Harry Maguire went to the World Cup as a freshman from Leicester looking to do his bit to hold the Three Lions defence together.
But he returned a hero, having had such a significant role in helping Gareth Southgate’s men reach the semi-finals that a campaign was launched to have his face on the new £50 note.
For the record, Maguire was up against Margaret Thatcher, Princess Diana and Emmeline Pankhurst.
But Maguire has more important competition to worry about than those who, one way or another, changed the history of a nation.
For Thatcher read Joe Gomez. For Princess Di read John Stones and for Pankhurst read Ben Chilwell or Michael Keane.
These are the reasons Maguire should be looking over his shoulder – and not just because Matej Vydra claims his opponent ‘doesn’t seem to know what’s happening behind him.’
Vydra was referring to how Maguire managed to get himself sent-off inside five minutes during the Foxes game at Turf Moor last weekend.
What is going on behind Maguire is an English evolution that is waiting for no man. Or in this case, not even very young men or teenagers.
“The message is clear. No-one can afford to stand still and let their game stagnate, which is what Maguire has done this season”
Maguire appears too humble and down to earth to take things for granted, like his place in Gareth Southgate’s starting XI. He’s from Sheffield, after all.
He has a big head, but not for the normal reasons associated with professional footballers.
Yet his form at club level this season has smacked of someone struggling to motivate himself following the peak of Russia 2018.
With Manchester United keen to sign him this summer too, it would be easy for Maguire to think he’s made it. That he has the world at his feet.
But no sport is more fickle than football. Kieran Trippier started that fateful semi-final in Moscow with the opening goal. Last night at Wembley he started on the bench.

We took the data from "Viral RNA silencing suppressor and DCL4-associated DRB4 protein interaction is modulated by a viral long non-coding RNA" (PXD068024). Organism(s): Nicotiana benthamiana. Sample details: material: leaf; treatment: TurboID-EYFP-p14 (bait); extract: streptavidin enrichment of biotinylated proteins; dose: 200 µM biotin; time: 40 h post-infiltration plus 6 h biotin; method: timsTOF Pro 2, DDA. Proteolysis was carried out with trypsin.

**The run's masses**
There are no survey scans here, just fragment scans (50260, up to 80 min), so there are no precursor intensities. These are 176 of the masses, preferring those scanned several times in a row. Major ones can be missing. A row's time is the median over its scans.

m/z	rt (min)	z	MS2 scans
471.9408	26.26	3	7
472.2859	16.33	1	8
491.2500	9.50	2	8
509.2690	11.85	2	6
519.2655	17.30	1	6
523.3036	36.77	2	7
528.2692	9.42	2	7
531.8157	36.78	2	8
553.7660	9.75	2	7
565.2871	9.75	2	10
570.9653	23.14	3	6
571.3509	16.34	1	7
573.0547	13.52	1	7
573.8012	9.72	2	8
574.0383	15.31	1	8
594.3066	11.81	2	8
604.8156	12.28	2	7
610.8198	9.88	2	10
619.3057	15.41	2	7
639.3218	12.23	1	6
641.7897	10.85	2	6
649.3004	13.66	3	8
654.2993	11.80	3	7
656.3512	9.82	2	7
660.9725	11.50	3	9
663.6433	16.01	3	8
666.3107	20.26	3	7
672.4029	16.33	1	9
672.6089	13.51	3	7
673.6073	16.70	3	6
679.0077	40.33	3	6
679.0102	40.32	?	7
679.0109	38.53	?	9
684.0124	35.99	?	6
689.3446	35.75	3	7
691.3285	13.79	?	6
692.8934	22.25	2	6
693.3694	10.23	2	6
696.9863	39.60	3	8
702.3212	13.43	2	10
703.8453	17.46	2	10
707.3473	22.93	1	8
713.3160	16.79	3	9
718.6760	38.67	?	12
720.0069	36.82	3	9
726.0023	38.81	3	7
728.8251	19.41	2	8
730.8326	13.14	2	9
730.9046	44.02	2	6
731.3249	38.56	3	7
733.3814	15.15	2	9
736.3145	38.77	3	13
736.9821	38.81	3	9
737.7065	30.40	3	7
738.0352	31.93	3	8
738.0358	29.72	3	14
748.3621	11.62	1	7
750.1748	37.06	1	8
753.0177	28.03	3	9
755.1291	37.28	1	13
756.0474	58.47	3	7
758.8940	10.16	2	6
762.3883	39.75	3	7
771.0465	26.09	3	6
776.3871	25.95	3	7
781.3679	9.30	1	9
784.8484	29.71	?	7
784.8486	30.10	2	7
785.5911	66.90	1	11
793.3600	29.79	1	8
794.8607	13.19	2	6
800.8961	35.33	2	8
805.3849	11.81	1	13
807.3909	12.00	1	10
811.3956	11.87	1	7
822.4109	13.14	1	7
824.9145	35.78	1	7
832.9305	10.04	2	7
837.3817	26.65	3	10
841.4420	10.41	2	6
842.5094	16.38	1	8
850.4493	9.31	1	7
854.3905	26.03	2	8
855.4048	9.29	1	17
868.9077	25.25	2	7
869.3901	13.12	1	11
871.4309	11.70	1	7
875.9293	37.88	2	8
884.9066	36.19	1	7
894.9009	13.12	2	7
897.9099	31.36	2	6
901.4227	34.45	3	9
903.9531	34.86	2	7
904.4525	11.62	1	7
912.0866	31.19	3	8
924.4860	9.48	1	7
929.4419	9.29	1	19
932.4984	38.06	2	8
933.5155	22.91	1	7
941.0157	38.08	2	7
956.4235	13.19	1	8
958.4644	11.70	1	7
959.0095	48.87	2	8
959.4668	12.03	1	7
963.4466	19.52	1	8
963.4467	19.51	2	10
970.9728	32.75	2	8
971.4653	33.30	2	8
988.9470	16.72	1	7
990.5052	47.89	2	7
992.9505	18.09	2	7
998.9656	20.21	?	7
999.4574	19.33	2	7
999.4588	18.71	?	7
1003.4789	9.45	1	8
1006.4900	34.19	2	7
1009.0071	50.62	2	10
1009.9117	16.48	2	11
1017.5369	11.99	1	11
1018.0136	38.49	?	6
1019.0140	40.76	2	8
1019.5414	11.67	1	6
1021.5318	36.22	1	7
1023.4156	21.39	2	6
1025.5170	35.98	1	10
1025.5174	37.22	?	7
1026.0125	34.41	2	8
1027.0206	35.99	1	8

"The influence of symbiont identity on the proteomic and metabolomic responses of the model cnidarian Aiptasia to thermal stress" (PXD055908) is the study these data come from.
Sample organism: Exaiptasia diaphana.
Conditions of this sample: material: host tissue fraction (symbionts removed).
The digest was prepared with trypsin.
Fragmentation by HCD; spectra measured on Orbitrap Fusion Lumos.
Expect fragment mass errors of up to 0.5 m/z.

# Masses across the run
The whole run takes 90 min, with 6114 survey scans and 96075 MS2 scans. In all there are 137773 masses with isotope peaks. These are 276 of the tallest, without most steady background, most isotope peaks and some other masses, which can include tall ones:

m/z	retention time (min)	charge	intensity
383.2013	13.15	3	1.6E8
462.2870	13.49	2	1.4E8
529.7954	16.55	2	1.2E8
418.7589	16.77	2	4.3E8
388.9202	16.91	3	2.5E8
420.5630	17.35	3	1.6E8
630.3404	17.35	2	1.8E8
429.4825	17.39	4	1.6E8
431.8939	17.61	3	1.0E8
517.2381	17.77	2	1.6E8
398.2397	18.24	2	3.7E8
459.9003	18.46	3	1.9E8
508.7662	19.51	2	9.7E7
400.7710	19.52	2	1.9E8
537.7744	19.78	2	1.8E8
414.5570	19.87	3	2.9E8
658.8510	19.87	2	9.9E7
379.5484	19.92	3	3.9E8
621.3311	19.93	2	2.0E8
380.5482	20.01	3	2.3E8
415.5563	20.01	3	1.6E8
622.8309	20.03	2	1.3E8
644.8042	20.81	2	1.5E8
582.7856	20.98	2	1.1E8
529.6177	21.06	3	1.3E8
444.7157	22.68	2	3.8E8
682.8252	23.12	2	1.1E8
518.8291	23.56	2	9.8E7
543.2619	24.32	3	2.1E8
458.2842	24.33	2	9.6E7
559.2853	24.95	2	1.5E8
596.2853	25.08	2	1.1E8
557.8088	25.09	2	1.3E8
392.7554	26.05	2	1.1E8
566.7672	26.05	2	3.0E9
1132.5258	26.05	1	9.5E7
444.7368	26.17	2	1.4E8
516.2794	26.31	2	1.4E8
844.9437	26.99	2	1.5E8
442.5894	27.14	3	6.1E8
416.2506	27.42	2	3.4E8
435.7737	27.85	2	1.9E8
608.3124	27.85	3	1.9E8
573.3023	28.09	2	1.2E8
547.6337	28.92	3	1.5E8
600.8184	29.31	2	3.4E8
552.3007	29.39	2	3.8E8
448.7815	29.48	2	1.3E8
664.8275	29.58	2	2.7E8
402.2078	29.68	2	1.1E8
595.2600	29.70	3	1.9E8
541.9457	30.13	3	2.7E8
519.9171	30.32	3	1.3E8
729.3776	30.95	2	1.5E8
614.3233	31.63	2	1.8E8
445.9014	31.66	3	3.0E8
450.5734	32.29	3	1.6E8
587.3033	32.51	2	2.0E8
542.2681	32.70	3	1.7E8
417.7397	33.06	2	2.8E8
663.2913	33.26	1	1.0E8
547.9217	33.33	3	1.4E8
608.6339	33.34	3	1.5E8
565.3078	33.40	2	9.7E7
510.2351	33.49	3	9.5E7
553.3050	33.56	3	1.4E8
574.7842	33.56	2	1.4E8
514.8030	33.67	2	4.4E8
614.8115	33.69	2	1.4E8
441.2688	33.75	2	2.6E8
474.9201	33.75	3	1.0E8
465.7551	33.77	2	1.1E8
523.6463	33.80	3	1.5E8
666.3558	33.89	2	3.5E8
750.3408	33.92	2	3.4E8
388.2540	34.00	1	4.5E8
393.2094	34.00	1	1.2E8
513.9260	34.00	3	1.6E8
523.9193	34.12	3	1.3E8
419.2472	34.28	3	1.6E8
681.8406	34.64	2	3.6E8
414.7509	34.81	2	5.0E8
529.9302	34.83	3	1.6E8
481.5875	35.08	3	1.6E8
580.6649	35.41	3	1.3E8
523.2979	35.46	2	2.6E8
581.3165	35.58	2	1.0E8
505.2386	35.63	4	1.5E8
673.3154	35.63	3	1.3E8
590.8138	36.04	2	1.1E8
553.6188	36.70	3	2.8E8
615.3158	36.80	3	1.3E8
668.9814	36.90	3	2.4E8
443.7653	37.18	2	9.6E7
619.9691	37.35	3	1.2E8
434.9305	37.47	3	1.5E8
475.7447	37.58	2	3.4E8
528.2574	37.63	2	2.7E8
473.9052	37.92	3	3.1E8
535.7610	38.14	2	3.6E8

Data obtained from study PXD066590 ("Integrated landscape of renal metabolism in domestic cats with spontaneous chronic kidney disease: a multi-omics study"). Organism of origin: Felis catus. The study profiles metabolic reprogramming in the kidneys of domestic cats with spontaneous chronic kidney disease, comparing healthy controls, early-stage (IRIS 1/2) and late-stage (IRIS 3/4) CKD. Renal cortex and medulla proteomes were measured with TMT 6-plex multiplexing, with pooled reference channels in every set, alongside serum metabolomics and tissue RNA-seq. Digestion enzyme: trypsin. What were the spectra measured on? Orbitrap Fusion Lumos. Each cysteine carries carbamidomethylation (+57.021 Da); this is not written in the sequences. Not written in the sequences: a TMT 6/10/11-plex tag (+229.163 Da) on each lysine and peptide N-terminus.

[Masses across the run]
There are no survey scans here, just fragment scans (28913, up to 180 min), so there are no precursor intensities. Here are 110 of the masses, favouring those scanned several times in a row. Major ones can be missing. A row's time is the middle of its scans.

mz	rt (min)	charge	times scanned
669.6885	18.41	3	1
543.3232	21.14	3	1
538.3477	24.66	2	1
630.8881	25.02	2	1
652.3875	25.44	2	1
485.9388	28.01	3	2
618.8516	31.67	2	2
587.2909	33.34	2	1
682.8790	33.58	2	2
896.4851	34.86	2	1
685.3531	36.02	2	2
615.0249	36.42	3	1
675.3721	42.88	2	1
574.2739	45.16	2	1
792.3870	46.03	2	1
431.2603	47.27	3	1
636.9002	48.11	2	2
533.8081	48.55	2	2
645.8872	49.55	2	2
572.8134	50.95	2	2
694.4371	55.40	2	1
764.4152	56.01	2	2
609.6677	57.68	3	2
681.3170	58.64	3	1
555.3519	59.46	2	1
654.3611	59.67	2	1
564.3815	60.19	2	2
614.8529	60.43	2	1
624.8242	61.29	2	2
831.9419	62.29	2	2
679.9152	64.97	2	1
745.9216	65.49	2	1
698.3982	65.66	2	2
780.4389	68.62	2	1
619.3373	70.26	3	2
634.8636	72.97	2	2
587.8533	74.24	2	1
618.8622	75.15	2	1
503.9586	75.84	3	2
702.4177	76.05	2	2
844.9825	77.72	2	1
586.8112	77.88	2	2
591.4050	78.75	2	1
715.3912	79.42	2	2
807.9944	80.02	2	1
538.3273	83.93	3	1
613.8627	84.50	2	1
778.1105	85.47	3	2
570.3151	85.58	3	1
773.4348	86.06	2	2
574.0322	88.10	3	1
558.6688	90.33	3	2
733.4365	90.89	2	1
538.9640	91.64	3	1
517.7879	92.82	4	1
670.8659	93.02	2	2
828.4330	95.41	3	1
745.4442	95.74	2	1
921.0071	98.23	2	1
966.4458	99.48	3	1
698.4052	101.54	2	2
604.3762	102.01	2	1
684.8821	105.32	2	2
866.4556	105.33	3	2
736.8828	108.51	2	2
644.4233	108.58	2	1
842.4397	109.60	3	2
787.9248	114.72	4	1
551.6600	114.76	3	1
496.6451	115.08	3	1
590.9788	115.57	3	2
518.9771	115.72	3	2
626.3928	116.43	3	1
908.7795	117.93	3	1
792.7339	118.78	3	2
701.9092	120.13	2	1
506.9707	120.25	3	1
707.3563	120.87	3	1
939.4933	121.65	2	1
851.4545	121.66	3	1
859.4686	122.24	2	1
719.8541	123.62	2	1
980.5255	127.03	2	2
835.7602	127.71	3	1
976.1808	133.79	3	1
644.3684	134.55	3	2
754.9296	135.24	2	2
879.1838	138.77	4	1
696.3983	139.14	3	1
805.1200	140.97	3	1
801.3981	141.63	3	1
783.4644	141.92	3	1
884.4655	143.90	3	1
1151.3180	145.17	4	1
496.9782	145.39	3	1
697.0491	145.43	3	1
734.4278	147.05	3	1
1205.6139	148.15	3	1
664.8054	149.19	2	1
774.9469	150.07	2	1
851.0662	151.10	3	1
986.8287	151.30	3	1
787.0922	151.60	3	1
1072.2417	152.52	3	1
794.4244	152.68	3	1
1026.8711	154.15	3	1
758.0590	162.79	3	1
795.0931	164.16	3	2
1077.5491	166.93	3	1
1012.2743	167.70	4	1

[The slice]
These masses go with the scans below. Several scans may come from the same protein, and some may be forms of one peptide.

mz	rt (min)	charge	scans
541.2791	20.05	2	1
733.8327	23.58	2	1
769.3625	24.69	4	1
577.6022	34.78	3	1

Southgate is accumulating a squad of such depth and talent that few have the privilege of being guaranteed to start in the team.
Perhaps Harry Kane, Raheem Sterling, John Stones when fit and, for the time being at least, Jordan Pickford, are the exceptions to this rule.
Maguire is now 26, which makes him one of the elder statesmen of a current squad so young it resembles more of a youth club at times.
The message is clear. No-one can afford to stand still and let their game stagnate, which is what Maguire has done this season.
His threat at set-pieces will always be of huge appeal to Southgate, but this shouldn’t be a reason to pick Maguire, because his job is to stop goals, not score them.
He did this last night, albeit against a Czech Republic side that had less threat in them than a wet sponge.
We didn’t even get the chance to see if Vydra was right and that Maguire is one of England’s ‘weak links’.
But bigger challenges lie ahead, like Holland in the UEFA Nations League semi-finals in June and perhaps a final clash with Portugal.
This would involve a meeting with a certain Cristiano Ronaldo and the chance to win silverware for the first time since 1966.
If Maguire gets the chance to stop Ronaldo and succeeds, then we will know once and for all that Vydra was wrong – and ‘slab head’ remains a huge part of England’s foundations.